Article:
The key to a good solo show is to have an interesting story. For a performer, getting up in front of an audience and telling us about their real life experience can be unnerving. If the story is interesting, the audience could learn something about themselves while learning about the performer. If the audience, however is like “I’ve heard this before,” then the show risks being a whine fest of sorts for the performer. This is the main problem with Stephanie Svec’s solo endeavor called I tried to be normal once, it didn’t take.
In her play, Svec recounts about how by day she is a mental health counselor and has taken almost every class there is at Studio Theatre, Washington Improv Theatre, and DC Improv Comedy School. She also tells us that she has performed at Adventure Theatre and assisted Holly Twyford on Stop Kiss at No Rules Theatre Company. Then we hear about how she was married at 22 and divorced six years later. The shows most interesting part was Svec explaining about the tight bond with her parents and how people always got them mixed up because her mother had a real deep voice.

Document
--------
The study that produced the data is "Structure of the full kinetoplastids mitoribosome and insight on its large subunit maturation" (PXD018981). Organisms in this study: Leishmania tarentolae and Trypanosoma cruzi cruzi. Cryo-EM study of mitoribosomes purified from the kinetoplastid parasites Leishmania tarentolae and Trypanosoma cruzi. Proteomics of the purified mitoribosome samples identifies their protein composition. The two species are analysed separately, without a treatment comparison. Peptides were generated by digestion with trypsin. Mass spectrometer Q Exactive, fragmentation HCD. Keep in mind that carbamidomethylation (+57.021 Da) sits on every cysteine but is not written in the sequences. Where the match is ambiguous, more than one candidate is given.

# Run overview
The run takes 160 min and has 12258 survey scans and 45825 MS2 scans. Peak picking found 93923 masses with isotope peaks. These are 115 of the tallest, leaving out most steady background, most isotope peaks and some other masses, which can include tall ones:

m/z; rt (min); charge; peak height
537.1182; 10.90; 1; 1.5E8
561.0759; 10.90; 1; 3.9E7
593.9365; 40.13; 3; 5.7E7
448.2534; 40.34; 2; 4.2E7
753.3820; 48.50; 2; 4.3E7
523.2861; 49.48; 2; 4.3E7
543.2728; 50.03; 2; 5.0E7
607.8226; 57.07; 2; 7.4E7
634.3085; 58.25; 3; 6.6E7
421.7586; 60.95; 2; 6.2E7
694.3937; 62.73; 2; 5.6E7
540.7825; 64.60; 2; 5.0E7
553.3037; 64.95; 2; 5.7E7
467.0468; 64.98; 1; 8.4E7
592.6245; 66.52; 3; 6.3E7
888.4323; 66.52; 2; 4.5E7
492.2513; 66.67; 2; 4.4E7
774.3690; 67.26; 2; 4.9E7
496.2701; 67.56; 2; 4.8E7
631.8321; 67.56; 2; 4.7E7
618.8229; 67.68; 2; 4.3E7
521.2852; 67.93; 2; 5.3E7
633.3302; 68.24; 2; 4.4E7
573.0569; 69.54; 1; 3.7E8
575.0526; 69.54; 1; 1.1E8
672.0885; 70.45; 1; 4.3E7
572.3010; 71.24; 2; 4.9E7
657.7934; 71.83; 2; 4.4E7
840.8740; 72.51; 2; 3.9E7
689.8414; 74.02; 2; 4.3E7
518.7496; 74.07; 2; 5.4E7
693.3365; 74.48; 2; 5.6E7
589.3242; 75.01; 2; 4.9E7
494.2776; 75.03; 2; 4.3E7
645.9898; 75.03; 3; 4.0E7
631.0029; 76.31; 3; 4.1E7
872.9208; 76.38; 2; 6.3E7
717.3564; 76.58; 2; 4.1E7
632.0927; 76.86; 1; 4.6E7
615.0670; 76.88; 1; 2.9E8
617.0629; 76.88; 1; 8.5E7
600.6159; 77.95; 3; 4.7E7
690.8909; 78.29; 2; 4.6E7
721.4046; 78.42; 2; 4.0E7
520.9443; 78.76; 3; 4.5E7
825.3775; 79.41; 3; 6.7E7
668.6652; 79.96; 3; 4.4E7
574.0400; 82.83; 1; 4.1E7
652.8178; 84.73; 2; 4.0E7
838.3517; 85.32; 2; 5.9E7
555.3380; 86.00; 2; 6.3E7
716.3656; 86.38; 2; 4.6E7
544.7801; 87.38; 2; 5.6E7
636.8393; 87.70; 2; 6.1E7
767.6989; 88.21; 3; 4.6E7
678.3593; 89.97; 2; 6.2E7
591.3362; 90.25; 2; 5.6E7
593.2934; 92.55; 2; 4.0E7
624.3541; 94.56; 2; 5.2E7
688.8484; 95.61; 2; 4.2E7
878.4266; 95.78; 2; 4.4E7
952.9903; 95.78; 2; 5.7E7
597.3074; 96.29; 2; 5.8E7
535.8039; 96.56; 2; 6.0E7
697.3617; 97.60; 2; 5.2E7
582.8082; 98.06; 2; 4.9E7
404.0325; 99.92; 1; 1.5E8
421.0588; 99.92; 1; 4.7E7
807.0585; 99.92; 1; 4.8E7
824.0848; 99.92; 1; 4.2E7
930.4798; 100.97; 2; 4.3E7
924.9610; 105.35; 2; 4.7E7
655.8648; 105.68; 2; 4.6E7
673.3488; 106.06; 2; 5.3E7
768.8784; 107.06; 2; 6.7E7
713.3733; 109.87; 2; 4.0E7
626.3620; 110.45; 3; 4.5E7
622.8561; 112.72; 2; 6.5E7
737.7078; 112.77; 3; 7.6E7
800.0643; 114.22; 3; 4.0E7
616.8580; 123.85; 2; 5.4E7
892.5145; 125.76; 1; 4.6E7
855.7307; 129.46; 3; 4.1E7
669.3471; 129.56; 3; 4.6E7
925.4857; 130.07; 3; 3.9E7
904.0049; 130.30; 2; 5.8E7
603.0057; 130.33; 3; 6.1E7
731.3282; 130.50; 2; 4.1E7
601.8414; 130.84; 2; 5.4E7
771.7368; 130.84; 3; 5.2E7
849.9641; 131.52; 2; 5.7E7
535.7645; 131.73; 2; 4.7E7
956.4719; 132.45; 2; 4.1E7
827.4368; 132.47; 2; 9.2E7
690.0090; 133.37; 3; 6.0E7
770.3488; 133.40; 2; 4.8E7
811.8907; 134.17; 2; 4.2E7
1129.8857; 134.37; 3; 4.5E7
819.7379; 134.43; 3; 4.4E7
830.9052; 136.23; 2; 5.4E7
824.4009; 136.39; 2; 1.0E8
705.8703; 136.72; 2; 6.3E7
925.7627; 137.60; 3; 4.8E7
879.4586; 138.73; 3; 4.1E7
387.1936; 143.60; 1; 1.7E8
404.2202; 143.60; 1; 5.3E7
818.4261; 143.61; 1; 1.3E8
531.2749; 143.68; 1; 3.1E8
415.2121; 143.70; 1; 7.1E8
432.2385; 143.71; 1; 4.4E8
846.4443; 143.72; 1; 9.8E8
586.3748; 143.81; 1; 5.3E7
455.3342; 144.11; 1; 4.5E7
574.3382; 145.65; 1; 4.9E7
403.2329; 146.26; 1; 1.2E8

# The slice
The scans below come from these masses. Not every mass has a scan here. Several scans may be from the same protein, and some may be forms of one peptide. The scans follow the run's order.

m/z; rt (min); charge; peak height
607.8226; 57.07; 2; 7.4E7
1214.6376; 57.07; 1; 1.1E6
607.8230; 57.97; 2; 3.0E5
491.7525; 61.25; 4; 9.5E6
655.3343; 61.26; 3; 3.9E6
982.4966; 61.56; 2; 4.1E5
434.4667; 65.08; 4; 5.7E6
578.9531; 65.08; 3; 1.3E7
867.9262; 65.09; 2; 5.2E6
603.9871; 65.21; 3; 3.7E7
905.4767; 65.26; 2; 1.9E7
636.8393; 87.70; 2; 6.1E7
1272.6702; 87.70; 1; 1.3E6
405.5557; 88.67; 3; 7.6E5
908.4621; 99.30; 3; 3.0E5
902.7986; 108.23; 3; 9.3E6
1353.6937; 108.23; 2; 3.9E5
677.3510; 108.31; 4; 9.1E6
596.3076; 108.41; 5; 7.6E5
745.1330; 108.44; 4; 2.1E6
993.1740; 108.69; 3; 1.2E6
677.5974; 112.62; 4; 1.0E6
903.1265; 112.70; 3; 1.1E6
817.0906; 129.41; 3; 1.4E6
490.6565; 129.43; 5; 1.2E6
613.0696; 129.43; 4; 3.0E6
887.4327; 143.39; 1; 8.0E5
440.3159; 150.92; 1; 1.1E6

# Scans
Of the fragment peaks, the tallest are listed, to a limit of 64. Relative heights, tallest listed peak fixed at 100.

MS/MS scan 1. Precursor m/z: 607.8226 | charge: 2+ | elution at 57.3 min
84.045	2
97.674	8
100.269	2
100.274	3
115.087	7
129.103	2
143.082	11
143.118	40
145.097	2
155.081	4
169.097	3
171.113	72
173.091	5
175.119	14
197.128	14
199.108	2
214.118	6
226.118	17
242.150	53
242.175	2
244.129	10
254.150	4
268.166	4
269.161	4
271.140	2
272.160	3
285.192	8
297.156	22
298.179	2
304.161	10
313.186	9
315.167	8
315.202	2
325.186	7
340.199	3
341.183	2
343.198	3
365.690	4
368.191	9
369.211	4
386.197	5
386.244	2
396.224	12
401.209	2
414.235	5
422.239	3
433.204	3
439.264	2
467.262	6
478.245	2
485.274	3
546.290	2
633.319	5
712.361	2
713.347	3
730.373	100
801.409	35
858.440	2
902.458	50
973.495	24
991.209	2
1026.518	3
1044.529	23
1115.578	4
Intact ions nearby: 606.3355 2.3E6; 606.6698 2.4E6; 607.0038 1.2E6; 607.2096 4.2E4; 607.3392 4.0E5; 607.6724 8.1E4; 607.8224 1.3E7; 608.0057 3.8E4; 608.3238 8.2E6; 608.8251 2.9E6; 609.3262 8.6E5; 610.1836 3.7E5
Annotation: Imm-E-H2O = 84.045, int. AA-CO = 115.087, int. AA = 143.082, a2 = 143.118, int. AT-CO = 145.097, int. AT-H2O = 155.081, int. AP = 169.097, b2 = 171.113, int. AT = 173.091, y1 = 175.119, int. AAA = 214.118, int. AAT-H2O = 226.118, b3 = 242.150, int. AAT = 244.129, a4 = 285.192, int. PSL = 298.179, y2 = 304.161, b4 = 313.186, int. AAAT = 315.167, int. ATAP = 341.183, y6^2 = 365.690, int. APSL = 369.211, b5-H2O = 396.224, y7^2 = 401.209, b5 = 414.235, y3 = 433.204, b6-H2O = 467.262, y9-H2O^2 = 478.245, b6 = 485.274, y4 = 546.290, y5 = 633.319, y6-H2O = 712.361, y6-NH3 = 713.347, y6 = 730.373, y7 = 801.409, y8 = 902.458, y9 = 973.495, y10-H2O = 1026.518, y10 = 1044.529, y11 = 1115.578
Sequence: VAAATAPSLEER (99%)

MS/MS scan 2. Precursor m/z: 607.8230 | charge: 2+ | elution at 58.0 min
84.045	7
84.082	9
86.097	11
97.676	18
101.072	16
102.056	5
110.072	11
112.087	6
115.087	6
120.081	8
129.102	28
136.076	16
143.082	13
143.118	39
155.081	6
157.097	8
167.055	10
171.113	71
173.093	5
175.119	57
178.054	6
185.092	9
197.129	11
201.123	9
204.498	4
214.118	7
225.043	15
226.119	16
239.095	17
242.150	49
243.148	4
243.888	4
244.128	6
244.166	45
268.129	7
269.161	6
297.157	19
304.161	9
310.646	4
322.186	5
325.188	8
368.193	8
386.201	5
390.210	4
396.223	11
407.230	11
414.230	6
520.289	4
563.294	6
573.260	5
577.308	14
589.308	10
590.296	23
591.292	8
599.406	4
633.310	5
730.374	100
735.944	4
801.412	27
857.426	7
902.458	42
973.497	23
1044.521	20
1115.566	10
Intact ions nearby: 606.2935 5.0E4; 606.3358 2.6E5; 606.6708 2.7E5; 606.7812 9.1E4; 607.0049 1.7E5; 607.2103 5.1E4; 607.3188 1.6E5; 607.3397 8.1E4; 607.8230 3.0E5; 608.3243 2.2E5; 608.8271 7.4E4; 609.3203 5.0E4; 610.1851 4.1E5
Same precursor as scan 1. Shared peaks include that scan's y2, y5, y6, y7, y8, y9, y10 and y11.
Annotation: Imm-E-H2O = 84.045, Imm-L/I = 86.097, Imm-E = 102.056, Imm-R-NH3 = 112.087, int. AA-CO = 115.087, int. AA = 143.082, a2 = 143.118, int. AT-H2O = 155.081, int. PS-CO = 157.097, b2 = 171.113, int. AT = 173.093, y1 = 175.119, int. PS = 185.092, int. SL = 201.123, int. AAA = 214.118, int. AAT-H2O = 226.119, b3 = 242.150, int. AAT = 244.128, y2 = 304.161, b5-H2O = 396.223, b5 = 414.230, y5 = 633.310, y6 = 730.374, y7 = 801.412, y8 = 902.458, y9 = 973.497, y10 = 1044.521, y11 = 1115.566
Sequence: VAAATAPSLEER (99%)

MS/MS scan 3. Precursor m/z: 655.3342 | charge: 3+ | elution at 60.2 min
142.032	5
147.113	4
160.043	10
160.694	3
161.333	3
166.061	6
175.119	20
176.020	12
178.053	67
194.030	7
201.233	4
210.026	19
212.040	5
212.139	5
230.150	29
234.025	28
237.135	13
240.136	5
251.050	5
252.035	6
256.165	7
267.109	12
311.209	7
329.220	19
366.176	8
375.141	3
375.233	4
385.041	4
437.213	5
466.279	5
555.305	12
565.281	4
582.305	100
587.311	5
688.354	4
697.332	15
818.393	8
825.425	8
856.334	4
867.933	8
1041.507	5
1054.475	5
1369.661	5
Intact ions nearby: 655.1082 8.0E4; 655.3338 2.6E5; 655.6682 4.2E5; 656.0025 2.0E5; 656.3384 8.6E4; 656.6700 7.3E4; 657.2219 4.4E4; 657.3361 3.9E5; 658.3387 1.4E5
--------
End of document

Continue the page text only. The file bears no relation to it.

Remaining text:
If the story is interesting, the audience could learn something about themselves while learning about the performer.
At the performance I caught, Svec stumbled over lines several times and the word “ummm” was heard sporadically. I understand that Fringe is a training ground for some and I should be more forgiving, but I don’t think it’s asking too much for the performer to know the show well enough so not to interrupt the flow of the piece.
After either working on or seeing many of these kinds of shows, I desire to see knock-out performers who have unique and interesting stories to tell. Maybe that is why Svec’s I tried to be normal once, it didn’t take didn’t resonate with me.
Running Time: 35 minutes.
I tried to be normal once, it didn’t take played through July 27, 2013 at Caos on F-923 F Street NW, in Washington, DC. For more information about the show click here.